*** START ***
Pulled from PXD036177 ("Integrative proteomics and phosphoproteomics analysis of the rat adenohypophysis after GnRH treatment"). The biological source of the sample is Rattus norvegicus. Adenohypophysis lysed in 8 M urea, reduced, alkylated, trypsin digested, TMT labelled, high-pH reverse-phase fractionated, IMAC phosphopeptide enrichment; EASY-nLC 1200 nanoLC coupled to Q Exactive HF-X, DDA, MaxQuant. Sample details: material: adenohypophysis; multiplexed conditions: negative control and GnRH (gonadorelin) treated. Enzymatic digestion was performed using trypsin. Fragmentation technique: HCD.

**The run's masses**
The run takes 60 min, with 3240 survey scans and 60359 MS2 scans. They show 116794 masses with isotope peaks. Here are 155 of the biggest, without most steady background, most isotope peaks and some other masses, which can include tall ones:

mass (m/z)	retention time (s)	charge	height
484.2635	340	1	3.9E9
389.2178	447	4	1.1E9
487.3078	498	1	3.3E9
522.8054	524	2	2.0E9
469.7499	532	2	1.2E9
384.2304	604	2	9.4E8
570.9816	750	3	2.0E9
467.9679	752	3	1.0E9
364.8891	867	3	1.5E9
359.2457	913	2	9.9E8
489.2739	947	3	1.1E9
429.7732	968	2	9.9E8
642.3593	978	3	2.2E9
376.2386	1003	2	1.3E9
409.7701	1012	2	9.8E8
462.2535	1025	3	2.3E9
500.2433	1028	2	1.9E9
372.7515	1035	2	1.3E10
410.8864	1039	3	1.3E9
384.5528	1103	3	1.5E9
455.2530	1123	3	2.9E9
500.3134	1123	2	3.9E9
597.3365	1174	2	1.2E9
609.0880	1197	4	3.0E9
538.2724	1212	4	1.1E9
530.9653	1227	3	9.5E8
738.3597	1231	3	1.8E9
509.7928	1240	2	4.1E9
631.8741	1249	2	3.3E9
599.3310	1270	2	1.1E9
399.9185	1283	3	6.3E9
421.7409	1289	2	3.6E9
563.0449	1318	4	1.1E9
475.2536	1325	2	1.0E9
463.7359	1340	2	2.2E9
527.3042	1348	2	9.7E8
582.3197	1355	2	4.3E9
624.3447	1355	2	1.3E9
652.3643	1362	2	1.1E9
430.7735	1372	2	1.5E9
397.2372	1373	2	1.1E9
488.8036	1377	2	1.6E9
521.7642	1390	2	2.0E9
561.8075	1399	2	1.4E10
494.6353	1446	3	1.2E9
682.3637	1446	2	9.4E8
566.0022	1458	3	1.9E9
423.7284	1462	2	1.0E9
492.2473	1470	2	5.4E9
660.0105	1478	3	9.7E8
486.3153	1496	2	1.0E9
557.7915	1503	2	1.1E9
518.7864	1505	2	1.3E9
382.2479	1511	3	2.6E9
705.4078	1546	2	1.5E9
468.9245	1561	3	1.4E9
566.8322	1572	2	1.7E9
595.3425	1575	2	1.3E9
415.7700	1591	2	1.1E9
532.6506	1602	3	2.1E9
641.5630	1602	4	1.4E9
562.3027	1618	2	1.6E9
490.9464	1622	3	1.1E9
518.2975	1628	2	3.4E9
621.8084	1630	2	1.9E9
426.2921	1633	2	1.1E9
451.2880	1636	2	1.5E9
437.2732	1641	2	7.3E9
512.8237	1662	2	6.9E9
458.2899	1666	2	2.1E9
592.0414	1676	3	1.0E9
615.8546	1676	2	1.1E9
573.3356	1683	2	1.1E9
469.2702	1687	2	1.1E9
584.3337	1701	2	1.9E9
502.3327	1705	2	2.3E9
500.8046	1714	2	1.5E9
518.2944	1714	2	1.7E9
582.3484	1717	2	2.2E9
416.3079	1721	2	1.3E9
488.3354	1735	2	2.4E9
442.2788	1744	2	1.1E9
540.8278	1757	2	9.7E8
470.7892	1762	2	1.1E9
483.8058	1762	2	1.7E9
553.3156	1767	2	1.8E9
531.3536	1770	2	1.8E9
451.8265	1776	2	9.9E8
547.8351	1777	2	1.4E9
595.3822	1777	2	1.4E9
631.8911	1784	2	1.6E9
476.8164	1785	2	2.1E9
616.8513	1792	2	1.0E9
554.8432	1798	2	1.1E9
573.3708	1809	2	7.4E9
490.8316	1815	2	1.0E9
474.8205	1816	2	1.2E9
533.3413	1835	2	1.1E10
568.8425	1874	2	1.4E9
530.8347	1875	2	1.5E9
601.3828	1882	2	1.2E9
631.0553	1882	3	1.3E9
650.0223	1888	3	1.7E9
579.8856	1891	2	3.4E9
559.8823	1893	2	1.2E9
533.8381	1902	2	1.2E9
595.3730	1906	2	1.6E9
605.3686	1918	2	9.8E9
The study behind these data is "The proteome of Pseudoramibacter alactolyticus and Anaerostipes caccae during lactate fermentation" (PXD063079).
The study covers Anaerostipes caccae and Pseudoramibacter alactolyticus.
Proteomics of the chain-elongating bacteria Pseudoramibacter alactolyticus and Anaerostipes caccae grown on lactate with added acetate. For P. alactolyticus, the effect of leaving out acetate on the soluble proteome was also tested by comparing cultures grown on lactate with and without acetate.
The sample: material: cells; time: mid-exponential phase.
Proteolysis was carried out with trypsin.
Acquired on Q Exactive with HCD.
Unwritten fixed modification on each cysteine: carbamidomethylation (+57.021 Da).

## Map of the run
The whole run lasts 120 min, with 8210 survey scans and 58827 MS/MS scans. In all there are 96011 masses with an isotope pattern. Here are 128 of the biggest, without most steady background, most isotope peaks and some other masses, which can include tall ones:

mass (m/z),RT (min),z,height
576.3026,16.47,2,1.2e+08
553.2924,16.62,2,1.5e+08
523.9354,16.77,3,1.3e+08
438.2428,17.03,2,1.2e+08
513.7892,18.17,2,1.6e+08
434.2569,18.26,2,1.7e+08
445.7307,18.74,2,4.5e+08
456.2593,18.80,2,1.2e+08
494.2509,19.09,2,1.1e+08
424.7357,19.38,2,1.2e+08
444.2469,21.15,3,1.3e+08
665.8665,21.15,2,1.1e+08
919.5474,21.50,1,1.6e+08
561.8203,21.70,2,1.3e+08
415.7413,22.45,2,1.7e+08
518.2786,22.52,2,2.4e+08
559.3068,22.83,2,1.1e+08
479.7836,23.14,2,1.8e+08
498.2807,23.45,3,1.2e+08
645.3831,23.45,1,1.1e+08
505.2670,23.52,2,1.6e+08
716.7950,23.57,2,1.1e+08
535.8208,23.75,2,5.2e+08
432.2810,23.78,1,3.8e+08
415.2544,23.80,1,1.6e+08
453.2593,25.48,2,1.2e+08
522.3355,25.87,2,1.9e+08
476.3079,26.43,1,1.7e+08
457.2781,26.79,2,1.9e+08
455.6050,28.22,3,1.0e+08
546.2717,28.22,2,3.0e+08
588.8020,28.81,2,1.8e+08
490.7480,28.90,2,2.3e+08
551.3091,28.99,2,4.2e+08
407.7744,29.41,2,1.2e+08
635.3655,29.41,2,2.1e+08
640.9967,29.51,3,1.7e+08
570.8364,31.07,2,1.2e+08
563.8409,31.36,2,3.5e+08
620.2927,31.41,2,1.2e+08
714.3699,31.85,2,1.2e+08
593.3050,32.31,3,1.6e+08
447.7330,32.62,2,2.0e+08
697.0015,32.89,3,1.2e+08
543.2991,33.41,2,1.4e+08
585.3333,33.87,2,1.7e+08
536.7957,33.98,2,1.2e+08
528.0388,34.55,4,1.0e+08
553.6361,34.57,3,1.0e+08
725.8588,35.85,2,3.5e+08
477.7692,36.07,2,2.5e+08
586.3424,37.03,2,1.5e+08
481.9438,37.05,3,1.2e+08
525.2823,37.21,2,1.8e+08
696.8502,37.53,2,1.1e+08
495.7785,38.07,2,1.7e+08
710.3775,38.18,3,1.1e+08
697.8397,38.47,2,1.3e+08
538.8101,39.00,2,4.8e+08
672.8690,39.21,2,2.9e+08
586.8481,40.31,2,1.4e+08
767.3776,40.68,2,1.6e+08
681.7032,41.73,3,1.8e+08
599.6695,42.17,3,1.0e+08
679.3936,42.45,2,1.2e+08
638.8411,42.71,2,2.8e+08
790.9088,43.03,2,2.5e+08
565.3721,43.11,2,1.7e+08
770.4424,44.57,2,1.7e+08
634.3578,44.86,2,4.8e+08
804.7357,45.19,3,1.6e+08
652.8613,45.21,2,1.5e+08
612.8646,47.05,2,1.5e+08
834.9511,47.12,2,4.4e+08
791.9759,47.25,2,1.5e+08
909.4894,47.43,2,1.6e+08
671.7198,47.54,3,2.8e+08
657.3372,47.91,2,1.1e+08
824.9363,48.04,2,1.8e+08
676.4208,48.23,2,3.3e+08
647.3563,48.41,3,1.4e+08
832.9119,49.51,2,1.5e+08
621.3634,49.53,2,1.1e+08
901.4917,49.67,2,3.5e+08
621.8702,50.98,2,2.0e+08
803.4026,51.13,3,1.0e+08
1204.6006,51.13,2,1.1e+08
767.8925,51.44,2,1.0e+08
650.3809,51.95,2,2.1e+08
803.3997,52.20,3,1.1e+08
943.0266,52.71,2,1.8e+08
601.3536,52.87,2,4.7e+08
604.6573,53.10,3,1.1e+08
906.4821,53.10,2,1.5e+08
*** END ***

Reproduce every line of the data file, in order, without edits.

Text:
Pulled from PXD036177 ("Integrative proteomics and phosphoproteomics analysis of the rat adenohypophysis after GnRH treatment"). The biological source of the sample is Rattus norvegicus. Adenohypophysis lysed in 8 M urea, reduced, alkylated, trypsin digested, TMT labelled, high-pH reverse-phase fractionated, IMAC phosphopeptide enrichment; EASY-nLC 1200 nanoLC coupled to Q Exactive HF-X, DDA, MaxQuant. Sample details: material: adenohypophysis; multiplexed conditions: negative control and GnRH (gonadorelin) treated. Enzymatic digestion was performed using trypsin. Fragmentation technique: HCD.

**The run's masses**
The run takes 60 min, with 3240 survey scans and 60359 MS2 scans. They show 116794 masses with isotope peaks. Here are 155 of the biggest, without most steady background, most isotope peaks and some other masses, which can include tall ones:

mass (m/z)	retention time (s)	charge	height
484.2635	340	1	3.9E9
389.2178	447	4	1.1E9
487.3078	498	1	3.3E9
522.8054	524	2	2.0E9
469.7499	532	2	1.2E9
384.2304	604	2	9.4E8
570.9816	750	3	2.0E9
467.9679	752	3	1.0E9
364.8891	867	3	1.5E9
359.2457	913	2	9.9E8
489.2739	947	3	1.1E9
429.7732	968	2	9.9E8
642.3593	978	3	2.2E9
376.2386	1003	2	1.3E9
409.7701	1012	2	9.8E8
462.2535	1025	3	2.3E9
500.2433	1028	2	1.9E9
372.7515	1035	2	1.3E10
410.8864	1039	3	1.3E9
384.5528	1103	3	1.5E9
455.2530	1123	3	2.9E9
500.3134	1123	2	3.9E9
597.3365	1174	2	1.2E9
609.0880	1197	4	3.0E9
538.2724	1212	4	1.1E9
530.9653	1227	3	9.5E8
738.3597	1231	3	1.8E9
509.7928	1240	2	4.1E9
631.8741	1249	2	3.3E9
599.3310	1270	2	1.1E9
399.9185	1283	3	6.3E9
421.7409	1289	2	3.6E9
563.0449	1318	4	1.1E9
475.2536	1325	2	1.0E9
463.7359	1340	2	2.2E9
527.3042	1348	2	9.7E8
582.3197	1355	2	4.3E9
624.3447	1355	2	1.3E9
652.3643	1362	2	1.1E9
430.7735	1372	2	1.5E9
397.2372	1373	2	1.1E9
488.8036	1377	2	1.6E9
521.7642	1390	2	2.0E9
561.8075	1399	2	1.4E10
494.6353	1446	3	1.2E9
682.3637	1446	2	9.4E8
566.0022	1458	3	1.9E9
423.7284	1462	2	1.0E9
492.2473	1470	2	5.4E9
660.0105	1478	3	9.7E8
486.3153	1496	2	1.0E9
557.7915	1503	2	1.1E9
518.7864	1505	2	1.3E9
382.2479	1511	3	2.6E9
705.4078	1546	2	1.5E9
468.9245	1561	3	1.4E9
566.8322	1572	2	1.7E9
595.3425	1575	2	1.3E9
415.7700	1591	2	1.1E9
532.6506	1602	3	2.1E9
641.5630	1602	4	1.4E9
562.3027	1618	2	1.6E9
490.9464	1622	3	1.1E9
518.2975	1628	2	3.4E9
621.8084	1630	2	1.9E9
426.2921	1633	2	1.1E9
451.2880	1636	2	1.5E9
437.2732	1641	2	7.3E9
512.8237	1662	2	6.9E9
458.2899	1666	2	2.1E9
592.0414	1676	3	1.0E9
615.8546	1676	2	1.1E9
573.3356	1683	2	1.1E9
469.2702	1687	2	1.1E9
584.3337	1701	2	1.9E9
502.3327	1705	2	2.3E9
500.8046	1714	2	1.5E9
518.2944	1714	2	1.7E9
582.3484	1717	2	2.2E9
416.3079	1721	2	1.3E9
488.3354	1735	2	2.4E9
442.2788	1744	2	1.1E9
540.8278	1757	2	9.7E8
470.7892	1762	2	1.1E9
483.8058	1762	2	1.7E9
553.3156	1767	2	1.8E9
531.3536	1770	2	1.8E9
451.8265	1776	2	9.9E8
547.8351	1777	2	1.4E9
595.3822	1777	2	1.4E9
631.8911	1784	2	1.6E9
476.8164	1785	2	2.1E9
616.8513	1792	2	1.0E9
554.8432	1798	2	1.1E9
573.3708	1809	2	7.4E9
490.8316	1815	2	1.0E9
474.8205	1816	2	1.2E9
533.3413	1835	2	1.1E10
568.8425	1874	2	1.4E9
530.8347	1875	2	1.5E9
601.3828	1882	2	1.2E9
631.0553	1882	3	1.3E9
650.0223	1888	3	1.7E9
579.8856	1891	2	3.4E9
559.8823	1893	2	1.2E9
533.8381	1902	2	1.2E9
595.3730	1906	2	1.6E9
605.3686	1918	2	9.8E9
The study behind these data is "The proteome of Pseudoramibacter alactolyticus and Anaerostipes caccae during lactate fermentation" (PXD063079).
The study covers Anaerostipes caccae and Pseudoramibacter alactolyticus.
Proteomics of the chain-elongating bacteria Pseudoramibacter alactolyticus and Anaerostipes caccae grown on lactate with added acetate. For P. alactolyticus, the effect of leaving out acetate on the soluble proteome was also tested by comparing cultures grown on lactate with and without acetate.
The sample: material: cells; time: mid-exponential phase.
Proteolysis was carried out with trypsin.
Acquired on Q Exactive with HCD.
Unwritten fixed modification on each cysteine: carbamidomethylation (+57.021 Da).

## Map of the run
The whole run lasts 120 min, with 8210 survey scans and 58827 MS/MS scans. In all there are 96011 masses with an isotope pattern. Here are 128 of the biggest, without most steady background, most isotope peaks and some other masses, which can include tall ones:

mass (m/z),RT (min),z,height
576.3026,16.47,2,1.2e+08
553.2924,16.62,2,1.5e+08
523.9354,16.77,3,1.3e+08
438.2428,17.03,2,1.2e+08
513.7892,18.17,2,1.6e+08
434.2569,18.26,2,1.7e+08
445.7307,18.74,2,4.5e+08
456.2593,18.80,2,1.2e+08
494.2509,19.09,2,1.1e+08
424.7357,19.38,2,1.2e+08
444.2469,21.15,3,1.3e+08
665.8665,21.15,2,1.1e+08
919.5474,21.50,1,1.6e+08
561.8203,21.70,2,1.3e+08
415.7413,22.45,2,1.7e+08
518.2786,22.52,2,2.4e+08
559.3068,22.83,2,1.1e+08
479.7836,23.14,2,1.8e+08
498.2807,23.45,3,1.2e+08
645.3831,23.45,1,1.1e+08
505.2670,23.52,2,1.6e+08
716.7950,23.57,2,1.1e+08
535.8208,23.75,2,5.2e+08
432.2810,23.78,1,3.8e+08
415.2544,23.80,1,1.6e+08
453.2593,25.48,2,1.2e+08
522.3355,25.87,2,1.9e+08
476.3079,26.43,1,1.7e+08
457.2781,26.79,2,1.9e+08
455.6050,28.22,3,1.0e+08
546.2717,28.22,2,3.0e+08
588.8020,28.81,2,1.8e+08
490.7480,28.90,2,2.3e+08
551.3091,28.99,2,4.2e+08
407.7744,29.41,2,1.2e+08
635.3655,29.41,2,2.1e+08
640.9967,29.51,3,1.7e+08
570.8364,31.07,2,1.2e+08
563.8409,31.36,2,3.5e+08
620.2927,31.41,2,1.2e+08
714.3699,31.85,2,1.2e+08
593.3050,32.31,3,1.6e+08
447.7330,32.62,2,2.0e+08
697.0015,32.89,3,1.2e+08
543.2991,33.41,2,1.4e+08
585.3333,33.87,2,1.7e+08
536.7957,33.98,2,1.2e+08
528.0388,34.55,4,1.0e+08
553.6361,34.57,3,1.0e+08
725.8588,35.85,2,3.5e+08
477.7692,36.07,2,2.5e+08
586.3424,37.03,2,1.5e+08
481.9438,37.05,3,1.2e+08
525.2823,37.21,2,1.8e+08
696.8502,37.53,2,1.1e+08
495.7785,38.07,2,1.7e+08
710.3775,38.18,3,1.1e+08
697.8397,38.47,2,1.3e+08
538.8101,39.00,2,4.8e+08
672.8690,39.21,2,2.9e+08
586.8481,40.31,2,1.4e+08
767.3776,40.68,2,1.6e+08
681.7032,41.73,3,1.8e+08
599.6695,42.17,3,1.0e+08
679.3936,42.45,2,1.2e+08
638.8411,42.71,2,2.8e+08
790.9088,43.03,2,2.5e+08
565.3721,43.11,2,1.7e+08
770.4424,44.57,2,1.7e+08
634.3578,44.86,2,4.8e+08
804.7357,45.19,3,1.6e+08
652.8613,45.21,2,1.5e+08
612.8646,47.05,2,1.5e+08
834.9511,47.12,2,4.4e+08
791.9759,47.25,2,1.5e+08
909.4894,47.43,2,1.6e+08
671.7198,47.54,3,2.8e+08
657.3372,47.91,2,1.1e+08
824.9363,48.04,2,1.8e+08
676.4208,48.23,2,3.3e+08
647.3563,48.41,3,1.4e+08
832.9119,49.51,2,1.5e+08
621.3634,49.53,2,1.1e+08
901.4917,49.67,2,3.5e+08
621.8702,50.98,2,2.0e+08
803.4026,51.13,3,1.0e+08
1204.6006,51.13,2,1.1e+08
767.8925,51.44,2,1.0e+08
650.3809,51.95,2,2.1e+08
803.3997,52.20,3,1.1e+08
943.0266,52.71,2,1.8e+08
601.3536,52.87,2,4.7e+08
604.6573,53.10,3,1.1e+08
906.4821,53.10,2,1.5e+08